Tuesday, September 14, 2010

Moving chickens in the dark

I am reminded of Tom Lehrer's infamous song "Poisoning Pigeons in the Park" as Tina and I make our way through the dark, each carrying a tote with four chickens inside.  We are "Moving Chickens in the Dark," a much less pernicious lyric, but kind of funny all the same.

Why are we doing this?  A load of hay is coming soon.  The chickens that joined the farm in June have been residing in a pen where the hay has to go.  So for the last couple of weeks, Androo, Allen and I have been working on the new chicken run - a place where these smaller chickens can go and get at least a little protection from the predators with whom I share this land.  Last year I put them out too soon, in too open a space, and the hawks got seven of my chicks in short order.  Not this year!

We moved the Moop inside the run, which thoroughly confused the nine who have been living there for the past year.  The Moop moved about twenty feet, but the chickens continued to hang around the bare spot of earth where the Moop was sitting until a few days ago.  On the fourth night, all of them finally decided to move back in and quit roosting in trees that overhang the old spot. 

So why were we doing this in the dark?  Chickens become quite docile in the dark.  There is no way we could have rounded up 37 chickens in the daylight, even contained in a 15' x 15' pen!  So Tina came out about 9:00, two totes in hand (which certainly beat my idea of carrying one under each arm!).  I would sneak into the pen with the totes and pick up four birds one at a time, put in the tote and then hand it out to Tina.  I would repeat this operation with the second tote, then leave the pen with it in hand.  Off to the new chicken run, where I got into the Moop with a tote, carefully removed the chickens one at a time, and made sure that their claws were firmly around a roost.  Then I handed out the empty tote, Tina handed in the second one with four more chicks, and the operation was repeated.  Back to the barn, two more totes, and so on, until all 37 chickens were safely in the Moop.

Yesterday when I let them out, I didn't know what would happen.  It was pretty good news.  While the older chickens escaped (we are still working on fixing escape routes), the new ones stayed in.  They ate about half as much food as usual, and surprisingly drank a lot less water.  But then I realized that worms and grubs have a pretty high water content, especially when compared to the ground up grain that has been their diet to date.

Interesting thing with the layers, the "old" girls - they all escaped.  So I thought I would get NO eggs yesterday, that they would wild lay and as usual I would be hard put to find them.  They are molting, and between that and wild laying, I have been getting only one or two eggs a day, several days none at all.  Well, leave it to these weird Campines!  When they had to sneak back in to lay, I found three eggs in the nests yesterday.  Yup, that's right, when the nests were readily available, they layed in the bushes.  When the Moop got moved behind a fence (from which they had escaped early in the morning), then they sneaked back inside to lay their eggs.  Gotta love 'em!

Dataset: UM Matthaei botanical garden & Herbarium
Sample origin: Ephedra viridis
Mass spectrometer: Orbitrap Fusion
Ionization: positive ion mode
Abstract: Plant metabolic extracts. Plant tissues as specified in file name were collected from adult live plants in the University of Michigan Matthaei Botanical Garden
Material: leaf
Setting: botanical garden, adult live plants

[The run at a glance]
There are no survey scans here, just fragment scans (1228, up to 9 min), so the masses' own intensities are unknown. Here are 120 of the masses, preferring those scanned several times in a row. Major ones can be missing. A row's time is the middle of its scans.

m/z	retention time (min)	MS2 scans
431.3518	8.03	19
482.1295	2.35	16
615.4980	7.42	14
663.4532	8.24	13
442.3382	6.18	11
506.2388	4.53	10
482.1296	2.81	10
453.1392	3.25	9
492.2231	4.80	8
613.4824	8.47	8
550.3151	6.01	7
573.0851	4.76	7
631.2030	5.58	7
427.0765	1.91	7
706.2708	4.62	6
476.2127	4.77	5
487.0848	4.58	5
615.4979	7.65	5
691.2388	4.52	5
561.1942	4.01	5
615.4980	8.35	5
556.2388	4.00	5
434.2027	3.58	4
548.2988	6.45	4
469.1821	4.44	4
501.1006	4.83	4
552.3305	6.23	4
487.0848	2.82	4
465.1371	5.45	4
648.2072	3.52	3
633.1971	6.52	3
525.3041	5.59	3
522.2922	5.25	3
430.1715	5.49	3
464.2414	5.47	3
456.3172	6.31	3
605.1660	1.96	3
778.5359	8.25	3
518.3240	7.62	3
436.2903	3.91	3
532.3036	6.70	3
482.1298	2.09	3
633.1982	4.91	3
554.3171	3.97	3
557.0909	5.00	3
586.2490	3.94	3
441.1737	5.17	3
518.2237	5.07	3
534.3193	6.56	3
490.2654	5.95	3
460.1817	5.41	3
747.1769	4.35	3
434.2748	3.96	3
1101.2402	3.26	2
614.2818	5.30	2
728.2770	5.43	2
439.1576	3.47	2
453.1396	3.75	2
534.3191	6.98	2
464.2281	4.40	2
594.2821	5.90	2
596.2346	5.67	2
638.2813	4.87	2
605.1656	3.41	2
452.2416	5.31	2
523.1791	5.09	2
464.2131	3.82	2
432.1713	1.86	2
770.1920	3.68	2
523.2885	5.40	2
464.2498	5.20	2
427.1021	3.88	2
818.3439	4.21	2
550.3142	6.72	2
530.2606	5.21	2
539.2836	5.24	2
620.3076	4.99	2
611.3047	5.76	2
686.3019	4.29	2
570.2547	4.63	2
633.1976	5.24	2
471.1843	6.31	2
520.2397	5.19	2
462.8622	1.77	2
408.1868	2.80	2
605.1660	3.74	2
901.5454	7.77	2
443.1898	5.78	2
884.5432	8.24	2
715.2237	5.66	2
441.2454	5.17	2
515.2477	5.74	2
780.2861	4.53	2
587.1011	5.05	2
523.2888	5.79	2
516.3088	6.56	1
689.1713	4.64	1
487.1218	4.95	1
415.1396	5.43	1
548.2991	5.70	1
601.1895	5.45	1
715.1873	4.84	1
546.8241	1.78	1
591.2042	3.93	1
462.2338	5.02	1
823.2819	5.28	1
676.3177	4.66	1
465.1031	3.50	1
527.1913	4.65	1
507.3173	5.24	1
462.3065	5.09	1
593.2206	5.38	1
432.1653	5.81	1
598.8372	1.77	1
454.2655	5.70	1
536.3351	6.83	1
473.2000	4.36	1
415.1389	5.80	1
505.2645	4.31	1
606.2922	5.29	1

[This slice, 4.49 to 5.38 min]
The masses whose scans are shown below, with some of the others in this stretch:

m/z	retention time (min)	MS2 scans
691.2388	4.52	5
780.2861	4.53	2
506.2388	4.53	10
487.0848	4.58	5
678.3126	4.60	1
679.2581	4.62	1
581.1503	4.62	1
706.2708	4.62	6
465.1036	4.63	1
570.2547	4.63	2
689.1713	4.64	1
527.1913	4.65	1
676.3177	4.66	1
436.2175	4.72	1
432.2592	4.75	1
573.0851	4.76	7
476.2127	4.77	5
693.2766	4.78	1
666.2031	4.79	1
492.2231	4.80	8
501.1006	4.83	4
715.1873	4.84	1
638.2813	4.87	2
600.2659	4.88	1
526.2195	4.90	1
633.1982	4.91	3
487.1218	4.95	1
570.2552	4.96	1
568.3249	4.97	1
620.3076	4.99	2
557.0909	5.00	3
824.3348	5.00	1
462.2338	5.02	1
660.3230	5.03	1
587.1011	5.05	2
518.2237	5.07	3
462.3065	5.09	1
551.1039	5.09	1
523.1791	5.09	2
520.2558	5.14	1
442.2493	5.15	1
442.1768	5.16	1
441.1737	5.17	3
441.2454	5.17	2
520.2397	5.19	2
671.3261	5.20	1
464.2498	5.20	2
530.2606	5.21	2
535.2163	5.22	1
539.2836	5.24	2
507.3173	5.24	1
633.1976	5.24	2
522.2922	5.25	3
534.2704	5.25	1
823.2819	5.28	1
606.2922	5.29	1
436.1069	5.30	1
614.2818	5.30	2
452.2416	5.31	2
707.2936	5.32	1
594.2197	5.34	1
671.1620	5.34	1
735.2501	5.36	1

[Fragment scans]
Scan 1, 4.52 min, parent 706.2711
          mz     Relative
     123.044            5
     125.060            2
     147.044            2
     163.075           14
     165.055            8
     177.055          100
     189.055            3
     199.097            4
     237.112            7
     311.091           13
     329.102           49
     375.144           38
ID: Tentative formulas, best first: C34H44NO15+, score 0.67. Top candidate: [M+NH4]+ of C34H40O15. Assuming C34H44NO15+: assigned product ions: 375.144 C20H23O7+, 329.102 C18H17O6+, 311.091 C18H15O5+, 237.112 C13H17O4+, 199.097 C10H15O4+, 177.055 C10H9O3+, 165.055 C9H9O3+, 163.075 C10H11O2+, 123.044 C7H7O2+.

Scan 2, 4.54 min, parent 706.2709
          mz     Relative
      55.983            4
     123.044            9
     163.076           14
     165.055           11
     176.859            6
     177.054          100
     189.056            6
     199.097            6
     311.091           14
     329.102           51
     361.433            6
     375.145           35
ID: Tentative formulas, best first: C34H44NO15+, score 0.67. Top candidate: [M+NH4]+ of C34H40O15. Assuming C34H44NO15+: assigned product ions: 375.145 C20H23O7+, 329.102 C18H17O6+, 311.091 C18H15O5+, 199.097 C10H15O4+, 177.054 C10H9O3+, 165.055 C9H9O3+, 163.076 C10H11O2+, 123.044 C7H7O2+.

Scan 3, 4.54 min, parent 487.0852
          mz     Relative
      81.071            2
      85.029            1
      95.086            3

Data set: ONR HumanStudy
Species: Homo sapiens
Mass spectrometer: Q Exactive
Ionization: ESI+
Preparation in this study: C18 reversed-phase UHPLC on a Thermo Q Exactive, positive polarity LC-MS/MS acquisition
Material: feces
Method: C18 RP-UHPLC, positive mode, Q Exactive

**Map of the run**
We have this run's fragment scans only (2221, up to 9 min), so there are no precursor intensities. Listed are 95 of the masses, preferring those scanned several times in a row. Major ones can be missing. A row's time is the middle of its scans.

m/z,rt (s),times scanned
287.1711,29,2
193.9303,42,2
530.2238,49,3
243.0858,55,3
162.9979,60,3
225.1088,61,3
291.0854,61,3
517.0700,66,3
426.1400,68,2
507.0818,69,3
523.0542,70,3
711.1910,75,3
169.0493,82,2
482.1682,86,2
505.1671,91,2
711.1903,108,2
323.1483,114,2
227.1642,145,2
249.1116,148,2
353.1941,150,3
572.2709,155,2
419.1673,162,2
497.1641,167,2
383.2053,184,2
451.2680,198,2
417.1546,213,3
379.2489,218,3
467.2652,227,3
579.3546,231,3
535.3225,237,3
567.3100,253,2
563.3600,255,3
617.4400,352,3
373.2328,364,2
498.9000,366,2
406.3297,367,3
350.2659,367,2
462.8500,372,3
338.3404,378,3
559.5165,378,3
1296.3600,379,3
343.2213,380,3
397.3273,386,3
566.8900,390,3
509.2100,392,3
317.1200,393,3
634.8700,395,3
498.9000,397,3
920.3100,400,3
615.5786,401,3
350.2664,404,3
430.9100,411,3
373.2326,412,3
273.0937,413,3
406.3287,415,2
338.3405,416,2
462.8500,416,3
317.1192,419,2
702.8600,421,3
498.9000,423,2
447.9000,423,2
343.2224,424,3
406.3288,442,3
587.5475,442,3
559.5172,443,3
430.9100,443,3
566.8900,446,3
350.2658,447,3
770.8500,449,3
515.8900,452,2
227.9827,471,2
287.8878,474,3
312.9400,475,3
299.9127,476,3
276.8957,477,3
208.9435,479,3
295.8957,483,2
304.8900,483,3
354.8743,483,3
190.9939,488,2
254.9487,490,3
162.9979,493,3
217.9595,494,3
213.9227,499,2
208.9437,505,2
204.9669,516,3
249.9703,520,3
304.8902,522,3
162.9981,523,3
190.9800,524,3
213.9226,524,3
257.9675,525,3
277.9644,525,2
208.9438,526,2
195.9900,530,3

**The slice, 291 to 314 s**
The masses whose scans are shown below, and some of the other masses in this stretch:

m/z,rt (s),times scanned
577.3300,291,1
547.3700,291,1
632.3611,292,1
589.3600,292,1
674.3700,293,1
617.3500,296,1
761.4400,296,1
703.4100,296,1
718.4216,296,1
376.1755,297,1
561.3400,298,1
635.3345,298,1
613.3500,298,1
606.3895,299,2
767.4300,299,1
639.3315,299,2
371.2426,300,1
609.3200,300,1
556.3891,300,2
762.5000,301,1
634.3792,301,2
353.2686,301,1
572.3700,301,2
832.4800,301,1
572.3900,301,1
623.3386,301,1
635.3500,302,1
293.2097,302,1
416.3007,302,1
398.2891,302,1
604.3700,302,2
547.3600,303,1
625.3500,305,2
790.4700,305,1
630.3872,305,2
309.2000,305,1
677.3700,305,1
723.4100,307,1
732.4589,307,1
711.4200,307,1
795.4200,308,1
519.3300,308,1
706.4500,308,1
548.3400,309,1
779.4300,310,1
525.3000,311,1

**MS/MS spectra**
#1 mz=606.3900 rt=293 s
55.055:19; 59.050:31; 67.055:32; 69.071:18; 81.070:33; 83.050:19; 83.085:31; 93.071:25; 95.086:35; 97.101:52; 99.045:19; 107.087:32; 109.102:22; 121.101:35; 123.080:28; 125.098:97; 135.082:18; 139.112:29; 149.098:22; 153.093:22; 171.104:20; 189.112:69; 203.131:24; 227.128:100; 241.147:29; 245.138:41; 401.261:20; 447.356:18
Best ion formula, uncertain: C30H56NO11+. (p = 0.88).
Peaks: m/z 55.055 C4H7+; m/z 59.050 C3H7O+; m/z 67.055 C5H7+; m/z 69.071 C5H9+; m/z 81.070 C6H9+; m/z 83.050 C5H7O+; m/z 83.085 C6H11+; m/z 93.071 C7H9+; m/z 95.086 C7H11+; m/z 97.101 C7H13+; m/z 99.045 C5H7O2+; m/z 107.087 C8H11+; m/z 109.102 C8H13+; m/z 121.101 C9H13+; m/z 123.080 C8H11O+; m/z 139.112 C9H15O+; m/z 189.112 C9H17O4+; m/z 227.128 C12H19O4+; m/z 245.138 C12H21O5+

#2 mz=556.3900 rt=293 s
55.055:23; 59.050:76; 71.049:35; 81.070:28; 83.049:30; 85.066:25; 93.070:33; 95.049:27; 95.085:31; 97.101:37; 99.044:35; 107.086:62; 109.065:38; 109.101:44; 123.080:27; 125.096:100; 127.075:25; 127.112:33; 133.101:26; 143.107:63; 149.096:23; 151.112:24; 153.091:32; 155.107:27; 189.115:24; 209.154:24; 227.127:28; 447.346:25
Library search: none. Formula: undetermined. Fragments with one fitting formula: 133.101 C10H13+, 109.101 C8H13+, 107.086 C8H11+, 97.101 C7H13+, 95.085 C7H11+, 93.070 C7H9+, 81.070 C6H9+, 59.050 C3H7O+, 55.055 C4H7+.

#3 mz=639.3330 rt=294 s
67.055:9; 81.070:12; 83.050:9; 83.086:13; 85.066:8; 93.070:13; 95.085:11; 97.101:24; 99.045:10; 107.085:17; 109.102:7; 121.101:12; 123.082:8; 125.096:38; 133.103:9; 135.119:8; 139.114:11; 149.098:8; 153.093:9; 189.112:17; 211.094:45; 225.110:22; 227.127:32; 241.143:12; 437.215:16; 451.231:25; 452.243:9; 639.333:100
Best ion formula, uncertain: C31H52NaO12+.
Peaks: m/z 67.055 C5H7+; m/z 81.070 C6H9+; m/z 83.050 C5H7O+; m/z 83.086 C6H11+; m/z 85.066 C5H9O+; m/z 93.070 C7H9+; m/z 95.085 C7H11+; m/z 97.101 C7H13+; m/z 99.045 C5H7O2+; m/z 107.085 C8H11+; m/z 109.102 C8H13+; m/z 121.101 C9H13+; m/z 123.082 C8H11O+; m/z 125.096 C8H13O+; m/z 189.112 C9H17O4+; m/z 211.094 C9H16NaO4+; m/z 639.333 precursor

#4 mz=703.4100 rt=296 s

But back to the new chicks.  The hay showed up two and a half hours late.  Dusk fell while we waited, and I checked on the new chicks.  They were not going into the Moop to roost.  I could hear the coyotes, one of them really close!  I know they have to live too, but please, not on my chickens!  And those Buckeyes are such fat little things.  By the time the hay finally came, full dark had set in.  I checked the chicks before starting on hay, and only a couple of them had made their way onto the roosts in the Moop.  The others were sitting on top of the feed containers, just like they did in their pen in the barn, or were huddled underneath the Moop.  This was not good!  If a chicken could escape the Moop, then any kind of critter could get in and make a meal of my chickens.  I fretted about it the whole time we were stacking hay in the barn.  When the last of the workers left, I decided rather than sleeping on my chaise lounge in the pen, I would try to get them all inside the Moop.  I went to work, small flashlight in hand, and pulled them one by one from under the truck, amid much protesting!  I swear that those Buckeyes were calling out, "Help!  Help!  HELP!!!"  Yes, that is truly what it sounded like!  I would stroke each one and say, "The coyotes are not going to get you.  The coyotes are not going to get you."  They would quiet down, I would make sure their little feet were firmly on the roost, and then I would head back for another.  Finally, with the help of a broom handle, the last two chicks were pulled from under the truck and put in the Moop.

I wonder how many nights this will have to go on before they figure it out.  I'm tired!!!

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